Images: Thank`s to Giuseppe Ghisleri, Guenter Hoppe, Graziano Pagni, Sky Aviations
|1. T.Yoshioka||Japan||Enya 60||Simprop|
|2. W.Matt||Liechtenstein||HP 61||Varioprop|
|3. H.Prettner||Austria||Webra Speed||Degicon|
|4. H.Neckar||West Germany||HB 61||Simprop|
|5. N.Page||U.S.A.||Webra Speed||Pro-Line|
|6. P.Soden||Canada||Webra 61||Multiplex|
|7. Y.Takahashi||Japan||Enya 60||Sankyo|
|8. J.Whitley||U.S.A.||Ross 61||Pro-Line|
|9. T.Okumura||Japan||OS 60||Degicon|
|10. G.Cappuyns||Belgium||HP 61||Kraft|
|11. M.Birch||Great Britain||HP 61||Skyleader|
|12. J.Martin||U.S.A.||HP 61||Pro-Line|
|13. R.Pasqualini||Italy||ST G60||Pro-Line|
|14.I. Kristensen||Canada||Webra 61||Multiplex|
|15. F.Schaden||Austria||HP 61||Digi-Fly|
|16. G.Werion||Belgium||Rossi ABC||Kraft|
|17. D.Hardaker||Great Britain||HP 61||Skyleader|
|18. W.Kosche||West Germany||HB 61||Varioprop|
|19. K.Weixelbaumer||Austria||HP 61||Varioprop|
|20. B.Bertolani||Italy||ST G60||Robot|
|21. M.Bruls||Holland||Webra 61||Simprop|
|22. K.Matke||West Germany||Webra 61||Varioprop|
|23. G.Pagni||Italy||ST G60||Pro-Line|
|24. Marincowitz||South Africa||Webra 61||Pro-Line|
|25. Van Gompel||Belgium||Webra 61||Kraft|
|26. D.Hammant||Great Britain||HP 61||Skyleader|
|27. W.Hitchcox||Canada||ST 61||Orbit|
|28. B. Giezendanner||Switzerland||Webra 61||Digi-Fly|
|29. K.Holm||Sweden||Webra 61||Pro-Line|
|30. J.Van Vliet||Holland||ST 61||Simprop|
|31. S.Feiner||Mexico||HP 61||Pro-Line|
|32. F.Markun||Yugoslavia||HB 61||Multiplex|
|33. Lundstrom||Sweden||HP 61||Pro-Line|
|34. E.Giezendanner||Switzerland||Webra 61||Digi-Fly|
|35. Ridderstrom||Sweden||HP 61||Simprop|
|36. K.Aker||Norway||HP 61||Pro-Line|
|38. P.Stephansen||Norway||HP 61||Kraft|
|39. B.Angus||Australia||HP 61||Kraft|
|40. N.Matt||Liechtenstein||Webra Speed||Simprop|
|41. W.Meier||Liechtenstein||HP 61||Simprop|
|42. K.Tromp||Holland||Webra 61||Microprop|
|43. B.Hedegaard||Denmark||HP 61||Sankyo|
|44. J.Olivier||South Africa||HP 61||Skyleader|
|45. J.C.Couson||France||HP 61||Multiplex|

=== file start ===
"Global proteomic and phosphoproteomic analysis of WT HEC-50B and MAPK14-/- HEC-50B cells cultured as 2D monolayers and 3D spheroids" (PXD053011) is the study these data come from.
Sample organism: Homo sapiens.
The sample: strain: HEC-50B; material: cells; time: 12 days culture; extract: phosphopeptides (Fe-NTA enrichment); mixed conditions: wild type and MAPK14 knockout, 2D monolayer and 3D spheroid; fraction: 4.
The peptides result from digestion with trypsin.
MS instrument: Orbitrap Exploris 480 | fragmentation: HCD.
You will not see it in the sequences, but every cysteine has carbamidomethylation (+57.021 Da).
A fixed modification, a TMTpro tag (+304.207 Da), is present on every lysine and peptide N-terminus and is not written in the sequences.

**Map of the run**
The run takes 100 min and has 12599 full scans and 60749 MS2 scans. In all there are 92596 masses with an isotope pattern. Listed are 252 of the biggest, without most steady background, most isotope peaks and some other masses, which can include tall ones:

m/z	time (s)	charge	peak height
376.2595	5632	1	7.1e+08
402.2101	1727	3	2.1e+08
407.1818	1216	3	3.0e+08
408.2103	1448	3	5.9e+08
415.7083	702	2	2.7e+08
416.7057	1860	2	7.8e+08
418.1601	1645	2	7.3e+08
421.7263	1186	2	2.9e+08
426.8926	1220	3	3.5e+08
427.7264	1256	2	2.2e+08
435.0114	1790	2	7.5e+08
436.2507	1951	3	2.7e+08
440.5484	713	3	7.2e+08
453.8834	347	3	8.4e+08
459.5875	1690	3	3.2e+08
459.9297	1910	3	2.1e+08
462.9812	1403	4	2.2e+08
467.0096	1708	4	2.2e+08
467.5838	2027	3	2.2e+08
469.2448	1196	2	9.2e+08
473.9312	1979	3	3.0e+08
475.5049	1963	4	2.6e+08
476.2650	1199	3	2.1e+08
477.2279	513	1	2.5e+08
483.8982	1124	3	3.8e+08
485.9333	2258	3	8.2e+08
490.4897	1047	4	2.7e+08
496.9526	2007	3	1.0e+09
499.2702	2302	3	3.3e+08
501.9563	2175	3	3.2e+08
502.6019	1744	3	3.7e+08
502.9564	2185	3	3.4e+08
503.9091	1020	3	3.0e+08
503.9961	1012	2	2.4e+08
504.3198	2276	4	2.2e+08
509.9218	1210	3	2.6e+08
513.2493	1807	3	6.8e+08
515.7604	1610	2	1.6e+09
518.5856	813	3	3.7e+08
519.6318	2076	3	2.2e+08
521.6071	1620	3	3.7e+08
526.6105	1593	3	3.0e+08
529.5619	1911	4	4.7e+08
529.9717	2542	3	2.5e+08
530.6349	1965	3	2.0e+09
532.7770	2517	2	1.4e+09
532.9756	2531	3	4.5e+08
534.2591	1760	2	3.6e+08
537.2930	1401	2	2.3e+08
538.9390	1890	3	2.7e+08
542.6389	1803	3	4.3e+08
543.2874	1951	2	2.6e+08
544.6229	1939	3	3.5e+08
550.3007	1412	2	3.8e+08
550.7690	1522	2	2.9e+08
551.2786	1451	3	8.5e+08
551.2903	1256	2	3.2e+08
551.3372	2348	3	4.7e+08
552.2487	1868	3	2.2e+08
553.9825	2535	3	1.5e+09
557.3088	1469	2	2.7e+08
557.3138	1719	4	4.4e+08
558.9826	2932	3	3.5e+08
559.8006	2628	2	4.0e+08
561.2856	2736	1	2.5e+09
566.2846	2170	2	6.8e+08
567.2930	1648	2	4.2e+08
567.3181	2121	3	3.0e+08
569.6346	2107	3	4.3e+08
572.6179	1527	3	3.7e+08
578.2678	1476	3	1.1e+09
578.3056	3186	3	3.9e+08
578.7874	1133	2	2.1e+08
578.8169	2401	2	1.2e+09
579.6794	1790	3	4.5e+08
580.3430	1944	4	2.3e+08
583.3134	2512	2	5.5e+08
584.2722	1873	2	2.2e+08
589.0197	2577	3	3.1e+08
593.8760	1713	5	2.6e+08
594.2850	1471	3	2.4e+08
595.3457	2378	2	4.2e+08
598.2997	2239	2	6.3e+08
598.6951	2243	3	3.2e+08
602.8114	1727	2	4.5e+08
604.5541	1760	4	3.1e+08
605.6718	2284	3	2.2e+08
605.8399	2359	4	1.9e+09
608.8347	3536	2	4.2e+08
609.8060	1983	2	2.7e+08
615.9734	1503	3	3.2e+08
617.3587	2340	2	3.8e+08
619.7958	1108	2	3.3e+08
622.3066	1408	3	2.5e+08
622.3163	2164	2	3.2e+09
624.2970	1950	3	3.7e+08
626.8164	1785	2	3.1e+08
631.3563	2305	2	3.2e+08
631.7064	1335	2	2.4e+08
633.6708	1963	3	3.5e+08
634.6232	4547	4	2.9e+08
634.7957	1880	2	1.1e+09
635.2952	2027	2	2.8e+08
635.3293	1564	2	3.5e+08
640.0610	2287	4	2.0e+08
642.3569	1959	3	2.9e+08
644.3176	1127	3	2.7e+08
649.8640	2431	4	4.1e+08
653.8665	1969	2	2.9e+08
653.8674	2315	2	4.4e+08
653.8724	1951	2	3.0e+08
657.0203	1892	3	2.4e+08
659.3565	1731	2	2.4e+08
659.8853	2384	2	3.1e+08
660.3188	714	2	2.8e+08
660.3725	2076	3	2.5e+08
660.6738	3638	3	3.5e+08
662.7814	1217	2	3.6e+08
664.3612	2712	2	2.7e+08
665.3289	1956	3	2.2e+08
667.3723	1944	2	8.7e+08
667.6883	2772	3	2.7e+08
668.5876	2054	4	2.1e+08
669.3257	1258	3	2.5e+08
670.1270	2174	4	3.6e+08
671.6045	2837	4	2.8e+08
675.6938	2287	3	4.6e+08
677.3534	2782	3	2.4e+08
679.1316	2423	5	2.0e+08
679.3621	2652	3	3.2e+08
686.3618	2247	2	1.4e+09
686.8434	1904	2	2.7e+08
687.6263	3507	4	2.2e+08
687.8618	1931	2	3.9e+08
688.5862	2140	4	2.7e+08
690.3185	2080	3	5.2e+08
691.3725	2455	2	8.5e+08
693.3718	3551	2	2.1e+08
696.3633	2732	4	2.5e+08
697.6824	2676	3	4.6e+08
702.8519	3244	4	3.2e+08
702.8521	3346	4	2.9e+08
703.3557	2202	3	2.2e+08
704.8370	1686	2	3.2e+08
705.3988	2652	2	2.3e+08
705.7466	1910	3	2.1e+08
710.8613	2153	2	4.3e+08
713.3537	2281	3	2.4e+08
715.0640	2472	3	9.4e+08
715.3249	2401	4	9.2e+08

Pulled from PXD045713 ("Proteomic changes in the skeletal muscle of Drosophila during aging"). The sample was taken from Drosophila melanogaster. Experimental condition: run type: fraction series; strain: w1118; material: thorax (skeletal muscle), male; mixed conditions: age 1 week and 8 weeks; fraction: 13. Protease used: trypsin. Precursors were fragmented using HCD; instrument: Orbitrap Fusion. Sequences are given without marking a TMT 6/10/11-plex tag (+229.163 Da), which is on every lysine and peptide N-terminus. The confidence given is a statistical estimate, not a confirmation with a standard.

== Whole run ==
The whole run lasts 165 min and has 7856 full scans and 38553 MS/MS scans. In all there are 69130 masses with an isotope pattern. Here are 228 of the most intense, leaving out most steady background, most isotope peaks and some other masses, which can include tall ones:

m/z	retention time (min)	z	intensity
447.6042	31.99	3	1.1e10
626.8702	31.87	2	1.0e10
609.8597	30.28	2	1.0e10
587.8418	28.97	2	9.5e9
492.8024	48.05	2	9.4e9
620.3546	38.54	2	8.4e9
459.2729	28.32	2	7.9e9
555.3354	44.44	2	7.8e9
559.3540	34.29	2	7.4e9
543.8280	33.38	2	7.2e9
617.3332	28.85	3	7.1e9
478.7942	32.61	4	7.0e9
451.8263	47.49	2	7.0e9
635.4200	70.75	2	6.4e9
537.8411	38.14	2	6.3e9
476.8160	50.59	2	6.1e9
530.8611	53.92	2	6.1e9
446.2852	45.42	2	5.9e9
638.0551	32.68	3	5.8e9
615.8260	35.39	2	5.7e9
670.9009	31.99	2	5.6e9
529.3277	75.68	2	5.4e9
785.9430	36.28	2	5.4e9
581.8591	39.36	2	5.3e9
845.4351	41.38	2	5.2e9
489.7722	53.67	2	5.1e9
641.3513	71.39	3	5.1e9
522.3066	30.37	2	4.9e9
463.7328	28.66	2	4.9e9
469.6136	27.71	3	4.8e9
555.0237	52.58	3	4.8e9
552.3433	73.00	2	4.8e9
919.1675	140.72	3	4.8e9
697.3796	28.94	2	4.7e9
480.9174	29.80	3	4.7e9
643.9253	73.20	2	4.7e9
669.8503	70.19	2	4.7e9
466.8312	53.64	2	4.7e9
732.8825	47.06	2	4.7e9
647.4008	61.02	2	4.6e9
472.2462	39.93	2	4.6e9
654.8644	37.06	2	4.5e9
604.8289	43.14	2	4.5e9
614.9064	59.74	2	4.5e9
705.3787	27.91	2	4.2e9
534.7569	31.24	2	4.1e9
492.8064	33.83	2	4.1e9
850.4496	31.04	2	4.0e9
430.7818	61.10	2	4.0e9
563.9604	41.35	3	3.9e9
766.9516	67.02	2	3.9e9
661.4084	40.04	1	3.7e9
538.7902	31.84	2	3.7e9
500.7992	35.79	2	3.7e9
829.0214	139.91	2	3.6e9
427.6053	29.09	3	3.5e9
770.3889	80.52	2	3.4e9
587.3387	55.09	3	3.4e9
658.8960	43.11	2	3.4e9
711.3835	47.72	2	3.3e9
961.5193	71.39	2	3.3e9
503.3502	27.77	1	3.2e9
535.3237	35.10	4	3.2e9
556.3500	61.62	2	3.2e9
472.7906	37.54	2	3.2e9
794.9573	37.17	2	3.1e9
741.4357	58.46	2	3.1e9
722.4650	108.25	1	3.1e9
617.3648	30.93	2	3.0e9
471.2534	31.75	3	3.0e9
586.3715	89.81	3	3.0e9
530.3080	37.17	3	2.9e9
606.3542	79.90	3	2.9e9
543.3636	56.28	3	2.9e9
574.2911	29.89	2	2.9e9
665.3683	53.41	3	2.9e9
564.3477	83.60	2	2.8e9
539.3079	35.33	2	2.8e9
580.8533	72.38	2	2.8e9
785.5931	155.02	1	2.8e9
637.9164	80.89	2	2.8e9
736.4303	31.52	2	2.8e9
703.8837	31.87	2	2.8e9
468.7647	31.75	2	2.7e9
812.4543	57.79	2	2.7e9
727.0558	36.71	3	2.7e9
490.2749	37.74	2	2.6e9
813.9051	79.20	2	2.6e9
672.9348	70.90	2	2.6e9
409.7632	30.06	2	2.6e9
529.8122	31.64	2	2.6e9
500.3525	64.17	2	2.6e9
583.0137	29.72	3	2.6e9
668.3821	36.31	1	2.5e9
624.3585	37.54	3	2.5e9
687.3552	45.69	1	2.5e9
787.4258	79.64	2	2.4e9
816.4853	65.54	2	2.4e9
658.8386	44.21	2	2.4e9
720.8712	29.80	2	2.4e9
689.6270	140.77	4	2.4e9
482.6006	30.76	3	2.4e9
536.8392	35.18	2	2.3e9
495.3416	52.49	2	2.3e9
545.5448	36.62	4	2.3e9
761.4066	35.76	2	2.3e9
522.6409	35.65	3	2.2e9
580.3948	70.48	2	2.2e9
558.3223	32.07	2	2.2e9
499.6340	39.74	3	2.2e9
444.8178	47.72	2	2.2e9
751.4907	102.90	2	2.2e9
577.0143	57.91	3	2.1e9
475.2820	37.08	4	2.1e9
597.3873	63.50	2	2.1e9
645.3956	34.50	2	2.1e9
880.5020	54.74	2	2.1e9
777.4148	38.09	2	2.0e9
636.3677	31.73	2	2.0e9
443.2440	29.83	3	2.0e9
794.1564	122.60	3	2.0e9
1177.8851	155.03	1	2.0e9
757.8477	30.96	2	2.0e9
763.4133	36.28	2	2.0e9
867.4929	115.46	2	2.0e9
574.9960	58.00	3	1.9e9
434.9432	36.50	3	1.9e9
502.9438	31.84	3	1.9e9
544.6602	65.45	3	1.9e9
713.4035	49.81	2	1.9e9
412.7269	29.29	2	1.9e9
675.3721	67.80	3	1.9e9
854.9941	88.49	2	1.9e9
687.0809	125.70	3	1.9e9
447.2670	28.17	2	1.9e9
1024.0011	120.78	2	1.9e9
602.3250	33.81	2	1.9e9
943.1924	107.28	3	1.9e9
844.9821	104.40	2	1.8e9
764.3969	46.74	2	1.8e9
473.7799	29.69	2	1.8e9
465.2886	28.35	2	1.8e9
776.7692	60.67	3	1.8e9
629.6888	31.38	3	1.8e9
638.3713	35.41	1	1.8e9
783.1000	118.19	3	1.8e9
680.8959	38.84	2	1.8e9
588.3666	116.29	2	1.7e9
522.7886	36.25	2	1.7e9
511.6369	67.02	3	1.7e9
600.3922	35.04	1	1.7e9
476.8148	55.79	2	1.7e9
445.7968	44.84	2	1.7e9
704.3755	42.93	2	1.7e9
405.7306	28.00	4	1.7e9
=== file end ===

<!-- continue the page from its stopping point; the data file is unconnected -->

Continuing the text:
|46. B.Green||Australia||ST G60||Kraft|
|47. J.Tracy||Australia||HP 61||Kraft|
|48. J.Mersch||Luxemburg||HP 61||Varioprop|
|49. P.Havel||Czechoslovakia||Webra 61||Varioprop|
|50. J.Michaelovik||Czechoslovakia||ST G60||Varioprop|
|51. S.Folen||Norway||Webra 61||Skyleader|
|52. T.Boehm||Yugoslavia||HP 61||Kraft|
|53. A.Elizondo||Mexico||HP 61||Kraft|
|54. N.Bertemes||Luxemburg||HP 61||Varioprop|
|55. B.Takacs||Hungary||Moki M5||Kraft|
|56. D.Chabert||France||Webra 61||Simprop|
|57. O.Harder||Denmark||HP 61||Sankyo|
|58. J.Beasley||Ireland||Webra 61||Skyleader|
|59. G.Stefel||Hungary||Moki M5||Microprop|
|60. P.Behm||Luxemburg||HP 61||Simprop|
|61. F.Buick||Ireland||HP 61||Skyleader|
|62. L.Mohai||Hungary||Webra 61||Kraft|
|63. J.Brink||South Africa||Webra 61||Skyleader|
|64.R. Ragoni||Switzerland||Webra 61||Simprop|
|65. E.Karlev||Bulgaria||HP 61||Multiplex|
|66. D.Stavrev||Bulgaria||Webra 61||Multiplex|
|67. M.Sabat||Spain||OPS 60||Kraft|
|68. J.Rojo Ara||Spain||Webra 61||Multiplex|
|69. V.Husek||Czechoslovakia||Webra 61||Varioprop|
|70. N.Horowitz||Israel||Veco Lee||Royal Tech|
|71. H.Menary||Ireland||Rossi 60||Horizon|
|72. Mendes de Almdeida||Portugal||OS 60||Futaba|
|73. C.Papaspyrou||Greece||Rossi 60||Orbit|
|75. M.Merse||Yugoslavia||HP 61||Multiplex|
|76. R.Romojaro||Spain||Webra 61||C.D.P.|
|77. N.Donchev||Bulgaria||Webra 61||Multiplex|
|78. F.Prat||Mexico||Webra 61||Logictrol|